Monday, February 19, 2007


The Chinese New Year has been called one of the biggest periodical mass migrations on the planet; this gives rise to lots of transportation "difficulties" like John's colleague with ticketing troubles:

One of my co-workers from Guilin will not be spending the holiday with her family for the first time ever because she simply could not get a ticket home. She’s not the only one. It’s just way too many people trying to “go home” all at the same time.

...and Marc's nightmare drive to Beijing:

This is probably the one and only time that I am going to drive this route. It's just too dangerous, and I don't want to lose my life because of some stupid or inexperienced driver.

When people go home for the Chinese New Year, they most often choose to go by train. Buying a train ticket is a major pain: low price and poor availability mean long lines, back-door dealings, and resorting to other more expensive or less safe means of getting places. Jodi and I have good friends who are taking the airplane back at probably four times the cost of the train because they couldn't find a train ticket back to Shanghai.

So, what about my own situation? Here's where I describe how Jodi and I got "home" and back this year.

  • Home: back-door dealings! At first we considered going to the train station and lining up with everybody else, but quickly scrapped that idea when we remembered lining up for hours last year only to end up buying sleeper bus tickets, a result that we were much less than pleased with. I came up with the idea of booking tickets at the business desk of the multi-star hotel down the street, but we got nervous when they promised us that they could get tickets for sure, but that they would be delivered a day or two before our departure date. Having a deadline--a wedding to attend on the 6th--we scrapped that idea as well. Luckily for us, Jodi remembered an option we looked at last year: every January/February the Hunanese in Shanghai website turns into a virtual marketplace of train tickets back to Hunan for the Chinese New Year. After leaving a couple of posts with our desired date, number of tickets and phone number, we waited for a few days. Then Jodi got a test message from a guy who saw our messages, and a quick trip to Xujiahui procured two tickets sold at face value plus RMB 50 service charge (bringing the price up to RMB 310) for the overnight train direct to Changsha, Hunan. This is before these tickets were available at the train station.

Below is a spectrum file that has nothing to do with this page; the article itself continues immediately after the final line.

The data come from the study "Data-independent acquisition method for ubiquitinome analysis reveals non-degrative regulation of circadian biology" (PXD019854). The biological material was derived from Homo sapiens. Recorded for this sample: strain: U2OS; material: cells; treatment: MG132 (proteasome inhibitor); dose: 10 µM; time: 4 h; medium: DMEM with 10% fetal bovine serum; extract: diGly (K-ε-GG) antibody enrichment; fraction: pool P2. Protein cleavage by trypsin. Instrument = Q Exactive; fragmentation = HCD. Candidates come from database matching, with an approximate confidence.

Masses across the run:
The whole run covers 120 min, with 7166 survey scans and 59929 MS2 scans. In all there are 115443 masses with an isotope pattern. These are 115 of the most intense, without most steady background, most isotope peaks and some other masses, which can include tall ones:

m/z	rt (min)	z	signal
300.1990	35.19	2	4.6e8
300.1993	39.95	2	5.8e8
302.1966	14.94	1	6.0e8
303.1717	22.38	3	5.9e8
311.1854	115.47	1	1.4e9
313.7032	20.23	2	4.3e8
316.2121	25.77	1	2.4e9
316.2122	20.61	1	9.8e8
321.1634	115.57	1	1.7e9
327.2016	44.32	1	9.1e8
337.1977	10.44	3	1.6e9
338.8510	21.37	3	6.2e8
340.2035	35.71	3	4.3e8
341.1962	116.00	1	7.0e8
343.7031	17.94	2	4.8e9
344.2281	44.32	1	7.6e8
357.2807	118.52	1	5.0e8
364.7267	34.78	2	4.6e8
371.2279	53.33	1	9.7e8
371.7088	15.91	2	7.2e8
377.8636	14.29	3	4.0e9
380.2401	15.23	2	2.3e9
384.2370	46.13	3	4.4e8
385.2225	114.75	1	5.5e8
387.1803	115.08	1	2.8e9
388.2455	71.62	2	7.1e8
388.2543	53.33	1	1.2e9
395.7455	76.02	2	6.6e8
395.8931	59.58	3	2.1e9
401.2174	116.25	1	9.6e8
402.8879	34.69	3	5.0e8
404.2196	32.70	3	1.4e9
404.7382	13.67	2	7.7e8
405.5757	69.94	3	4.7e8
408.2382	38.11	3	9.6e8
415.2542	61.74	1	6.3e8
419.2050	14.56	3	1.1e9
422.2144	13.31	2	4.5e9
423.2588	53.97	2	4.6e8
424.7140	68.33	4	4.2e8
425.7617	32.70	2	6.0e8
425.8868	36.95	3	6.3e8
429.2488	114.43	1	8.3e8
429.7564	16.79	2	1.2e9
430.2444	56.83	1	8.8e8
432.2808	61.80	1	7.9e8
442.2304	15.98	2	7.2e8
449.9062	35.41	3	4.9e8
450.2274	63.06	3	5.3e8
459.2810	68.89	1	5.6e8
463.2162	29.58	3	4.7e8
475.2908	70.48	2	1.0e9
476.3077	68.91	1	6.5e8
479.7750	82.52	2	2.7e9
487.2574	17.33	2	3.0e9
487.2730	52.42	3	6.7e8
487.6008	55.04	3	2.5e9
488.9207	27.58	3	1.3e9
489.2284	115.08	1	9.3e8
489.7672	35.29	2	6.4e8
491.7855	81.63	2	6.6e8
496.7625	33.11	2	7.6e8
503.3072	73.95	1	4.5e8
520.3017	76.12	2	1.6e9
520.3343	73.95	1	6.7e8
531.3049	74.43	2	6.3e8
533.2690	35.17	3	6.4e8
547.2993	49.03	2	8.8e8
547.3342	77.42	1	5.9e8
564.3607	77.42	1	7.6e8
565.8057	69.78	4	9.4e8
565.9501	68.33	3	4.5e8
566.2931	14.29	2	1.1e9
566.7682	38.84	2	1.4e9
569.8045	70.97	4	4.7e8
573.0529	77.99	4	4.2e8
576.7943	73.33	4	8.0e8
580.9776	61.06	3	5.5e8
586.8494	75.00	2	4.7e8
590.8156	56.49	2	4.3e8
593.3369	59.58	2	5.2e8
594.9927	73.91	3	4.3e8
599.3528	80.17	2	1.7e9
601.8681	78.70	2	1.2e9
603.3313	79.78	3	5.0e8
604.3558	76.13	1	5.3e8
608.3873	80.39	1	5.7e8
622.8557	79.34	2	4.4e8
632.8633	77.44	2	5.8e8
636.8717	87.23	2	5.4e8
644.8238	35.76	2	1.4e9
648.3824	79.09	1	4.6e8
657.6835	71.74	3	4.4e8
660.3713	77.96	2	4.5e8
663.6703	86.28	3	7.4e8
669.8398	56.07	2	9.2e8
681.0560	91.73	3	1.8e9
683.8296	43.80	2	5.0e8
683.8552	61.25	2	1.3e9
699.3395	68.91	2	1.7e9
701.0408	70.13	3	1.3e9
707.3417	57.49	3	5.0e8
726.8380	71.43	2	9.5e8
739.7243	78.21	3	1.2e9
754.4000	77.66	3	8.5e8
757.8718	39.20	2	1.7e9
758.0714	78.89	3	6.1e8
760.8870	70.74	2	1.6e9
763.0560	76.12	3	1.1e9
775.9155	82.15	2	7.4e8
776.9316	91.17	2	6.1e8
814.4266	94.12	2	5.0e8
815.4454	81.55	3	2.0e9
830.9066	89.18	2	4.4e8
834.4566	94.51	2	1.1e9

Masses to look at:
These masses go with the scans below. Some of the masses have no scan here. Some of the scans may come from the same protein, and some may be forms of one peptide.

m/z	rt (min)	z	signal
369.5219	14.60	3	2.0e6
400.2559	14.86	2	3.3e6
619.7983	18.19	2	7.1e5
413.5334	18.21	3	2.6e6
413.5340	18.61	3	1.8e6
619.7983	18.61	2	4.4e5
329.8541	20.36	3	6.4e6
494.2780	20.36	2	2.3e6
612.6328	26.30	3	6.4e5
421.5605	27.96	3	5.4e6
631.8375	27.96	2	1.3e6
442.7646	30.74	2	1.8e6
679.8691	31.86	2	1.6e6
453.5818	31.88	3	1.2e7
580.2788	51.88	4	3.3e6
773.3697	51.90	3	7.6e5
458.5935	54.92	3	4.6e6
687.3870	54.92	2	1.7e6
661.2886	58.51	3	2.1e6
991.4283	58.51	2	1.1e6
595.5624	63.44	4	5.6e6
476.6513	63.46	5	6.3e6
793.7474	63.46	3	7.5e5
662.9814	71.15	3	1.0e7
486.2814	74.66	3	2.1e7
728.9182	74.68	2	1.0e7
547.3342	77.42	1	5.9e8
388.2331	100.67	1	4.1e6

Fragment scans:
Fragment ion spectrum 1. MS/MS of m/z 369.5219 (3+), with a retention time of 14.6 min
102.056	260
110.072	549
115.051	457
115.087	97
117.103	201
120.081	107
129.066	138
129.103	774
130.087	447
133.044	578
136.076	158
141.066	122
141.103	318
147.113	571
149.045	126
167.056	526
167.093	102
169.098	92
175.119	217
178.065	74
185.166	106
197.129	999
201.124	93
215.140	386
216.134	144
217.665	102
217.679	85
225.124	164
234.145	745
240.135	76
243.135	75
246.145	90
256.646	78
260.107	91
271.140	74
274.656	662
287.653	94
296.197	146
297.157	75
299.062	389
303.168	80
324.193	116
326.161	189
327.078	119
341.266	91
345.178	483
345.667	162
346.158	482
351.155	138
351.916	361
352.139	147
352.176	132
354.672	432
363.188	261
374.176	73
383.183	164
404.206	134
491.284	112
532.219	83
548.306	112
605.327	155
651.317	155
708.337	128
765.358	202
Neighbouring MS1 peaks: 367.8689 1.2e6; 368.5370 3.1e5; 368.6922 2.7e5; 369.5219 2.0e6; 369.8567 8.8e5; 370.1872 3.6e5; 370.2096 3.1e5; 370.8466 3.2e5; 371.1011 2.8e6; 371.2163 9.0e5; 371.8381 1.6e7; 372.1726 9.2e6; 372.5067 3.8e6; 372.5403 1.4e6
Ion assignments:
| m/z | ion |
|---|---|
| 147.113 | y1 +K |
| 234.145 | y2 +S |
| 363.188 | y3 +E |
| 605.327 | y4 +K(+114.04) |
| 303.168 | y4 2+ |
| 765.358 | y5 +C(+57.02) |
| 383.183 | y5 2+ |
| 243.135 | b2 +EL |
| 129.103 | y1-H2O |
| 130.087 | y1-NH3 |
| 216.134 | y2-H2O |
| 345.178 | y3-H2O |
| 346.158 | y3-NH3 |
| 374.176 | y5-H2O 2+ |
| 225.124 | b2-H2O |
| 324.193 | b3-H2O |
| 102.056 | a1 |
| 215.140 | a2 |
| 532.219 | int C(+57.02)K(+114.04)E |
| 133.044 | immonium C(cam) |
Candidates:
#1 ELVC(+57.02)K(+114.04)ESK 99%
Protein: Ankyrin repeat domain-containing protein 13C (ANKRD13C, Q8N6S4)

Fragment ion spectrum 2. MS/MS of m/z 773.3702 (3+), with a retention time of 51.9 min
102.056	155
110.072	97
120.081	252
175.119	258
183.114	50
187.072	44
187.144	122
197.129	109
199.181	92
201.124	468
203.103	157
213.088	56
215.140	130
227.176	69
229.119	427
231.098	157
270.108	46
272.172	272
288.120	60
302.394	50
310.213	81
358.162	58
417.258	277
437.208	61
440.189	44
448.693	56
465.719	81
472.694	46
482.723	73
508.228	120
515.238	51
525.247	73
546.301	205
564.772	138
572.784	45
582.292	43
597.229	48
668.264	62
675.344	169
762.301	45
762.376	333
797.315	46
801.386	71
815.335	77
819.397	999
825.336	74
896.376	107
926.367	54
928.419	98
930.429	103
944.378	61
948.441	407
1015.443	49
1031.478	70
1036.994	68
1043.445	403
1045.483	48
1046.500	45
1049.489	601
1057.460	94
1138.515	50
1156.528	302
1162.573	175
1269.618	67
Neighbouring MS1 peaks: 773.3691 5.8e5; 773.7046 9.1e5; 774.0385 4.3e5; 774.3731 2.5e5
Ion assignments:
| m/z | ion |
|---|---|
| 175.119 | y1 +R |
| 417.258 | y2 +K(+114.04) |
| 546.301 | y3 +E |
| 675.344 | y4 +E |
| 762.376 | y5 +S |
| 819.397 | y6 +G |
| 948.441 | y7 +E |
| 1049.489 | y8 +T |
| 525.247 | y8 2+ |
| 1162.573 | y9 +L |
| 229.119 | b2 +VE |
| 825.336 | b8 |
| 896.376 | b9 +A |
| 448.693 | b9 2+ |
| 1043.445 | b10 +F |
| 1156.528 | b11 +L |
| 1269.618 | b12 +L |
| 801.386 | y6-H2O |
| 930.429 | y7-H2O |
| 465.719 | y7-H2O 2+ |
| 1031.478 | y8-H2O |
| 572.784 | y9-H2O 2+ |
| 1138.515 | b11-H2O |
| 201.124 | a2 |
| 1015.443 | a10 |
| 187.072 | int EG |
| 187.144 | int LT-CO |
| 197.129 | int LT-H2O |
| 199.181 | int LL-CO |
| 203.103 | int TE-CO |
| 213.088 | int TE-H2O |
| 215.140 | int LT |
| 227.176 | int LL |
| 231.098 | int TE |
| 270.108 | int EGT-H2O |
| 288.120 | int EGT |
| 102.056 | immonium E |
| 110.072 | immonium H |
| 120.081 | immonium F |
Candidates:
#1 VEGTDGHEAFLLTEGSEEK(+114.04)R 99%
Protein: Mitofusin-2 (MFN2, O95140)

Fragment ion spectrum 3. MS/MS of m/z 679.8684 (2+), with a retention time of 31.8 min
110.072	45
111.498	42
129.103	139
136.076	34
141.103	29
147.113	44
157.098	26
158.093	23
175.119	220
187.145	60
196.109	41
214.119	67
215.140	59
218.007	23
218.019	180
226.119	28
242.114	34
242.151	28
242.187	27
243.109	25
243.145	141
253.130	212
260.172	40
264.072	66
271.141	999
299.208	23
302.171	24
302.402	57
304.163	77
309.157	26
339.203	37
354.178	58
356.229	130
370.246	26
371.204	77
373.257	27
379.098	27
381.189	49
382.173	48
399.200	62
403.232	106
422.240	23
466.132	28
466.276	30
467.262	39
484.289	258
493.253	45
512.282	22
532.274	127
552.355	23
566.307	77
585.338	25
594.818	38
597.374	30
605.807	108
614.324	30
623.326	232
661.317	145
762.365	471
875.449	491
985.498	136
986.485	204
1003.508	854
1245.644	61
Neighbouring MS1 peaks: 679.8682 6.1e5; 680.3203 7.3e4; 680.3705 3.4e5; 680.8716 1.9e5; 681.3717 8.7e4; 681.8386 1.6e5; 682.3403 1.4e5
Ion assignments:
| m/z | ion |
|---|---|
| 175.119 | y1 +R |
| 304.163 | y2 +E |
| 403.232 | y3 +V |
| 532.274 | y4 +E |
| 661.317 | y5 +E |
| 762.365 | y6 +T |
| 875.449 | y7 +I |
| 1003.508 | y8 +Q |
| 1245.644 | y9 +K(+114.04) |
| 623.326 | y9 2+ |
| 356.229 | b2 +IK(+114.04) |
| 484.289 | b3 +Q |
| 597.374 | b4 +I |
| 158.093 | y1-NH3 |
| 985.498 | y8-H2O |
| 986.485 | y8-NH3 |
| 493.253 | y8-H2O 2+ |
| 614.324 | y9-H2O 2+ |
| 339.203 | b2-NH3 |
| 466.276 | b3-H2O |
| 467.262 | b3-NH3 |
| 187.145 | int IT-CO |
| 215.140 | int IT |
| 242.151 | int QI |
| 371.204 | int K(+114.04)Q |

• Back: round-about route. Train tickets are ordinarily only sold at the point of departure, so you can only deal with return tickets from the other end. Once in Hunan, we began to think about how to get back. A trip to the local train station informed us that we did, indeed, have to go to Changsha to buy the ticket back to Shanghai. I devoted half a day to a solo trip into Changsha, which turned up that the train station was only selling tickets four days in advance, and that ticket sales started at 8:30am. Since I preferred not to stay overnight in Changsha and because of the possibility that all tickets would have been sold through the back door by the time they officially went on sale, we started to consider other options. There is a sleeper bus direct from Jodi's hometown, but like I mentioned above sleeper buses are uncomfortable and unsafe. Finally, Jodi's dad called up a co-worker who has a son studying in Hangzhou--near Shanghai--and the co-worker agreed to help us buy a ticket because he was making a two-hour trip down to Zhuzhou, Hunan (a city where even the locals admit that there is nothing to see) specifically to buy train tickets. Zhuzhou is the stop before Hunan's capital Changsha for north-bound trains and is somewhat of a rail hub, and is therefore more likely to have tickets for trains bound north to/through Shanghai. Luckily for us (once again, the word "luckily" comes into play) he was able to get an upper bunk--the cheapest, most inconvenient and least desirable bed--on a sleeper car on the super-slow 1598 train from Hengyang to Shanghai. When Jodi's dad and I went to their hometown train station to book a ticket to Zhuzhou to connect to the 1598, we wanted the latest train that would allow us to catch the 4:13pm stop at Zhuzhou. The 11:30am and 9:00am trains were all booked, so I had to wake up at 5:15am for a standing-only ride on a 7am slow train.

Luckily, there were empty seats on the 7am'er, and my seatmates were a friendly family with a middle-school-aged girl aiming to test into the Yali School in Changsha, and a mother-daughter pair taking the train to catch the airplane back to Shanghai; the daughter works at a big securities firm in Xujiahui. This puts me in Zhuzhou at 9:30am, with about six hours to blow in city which, like I mentioned above, has nothing much to offer except for a Daoist tower in a park and a net cafe with prices hiked by 50% for the Chinese New Year.

Happy New Year to everyone.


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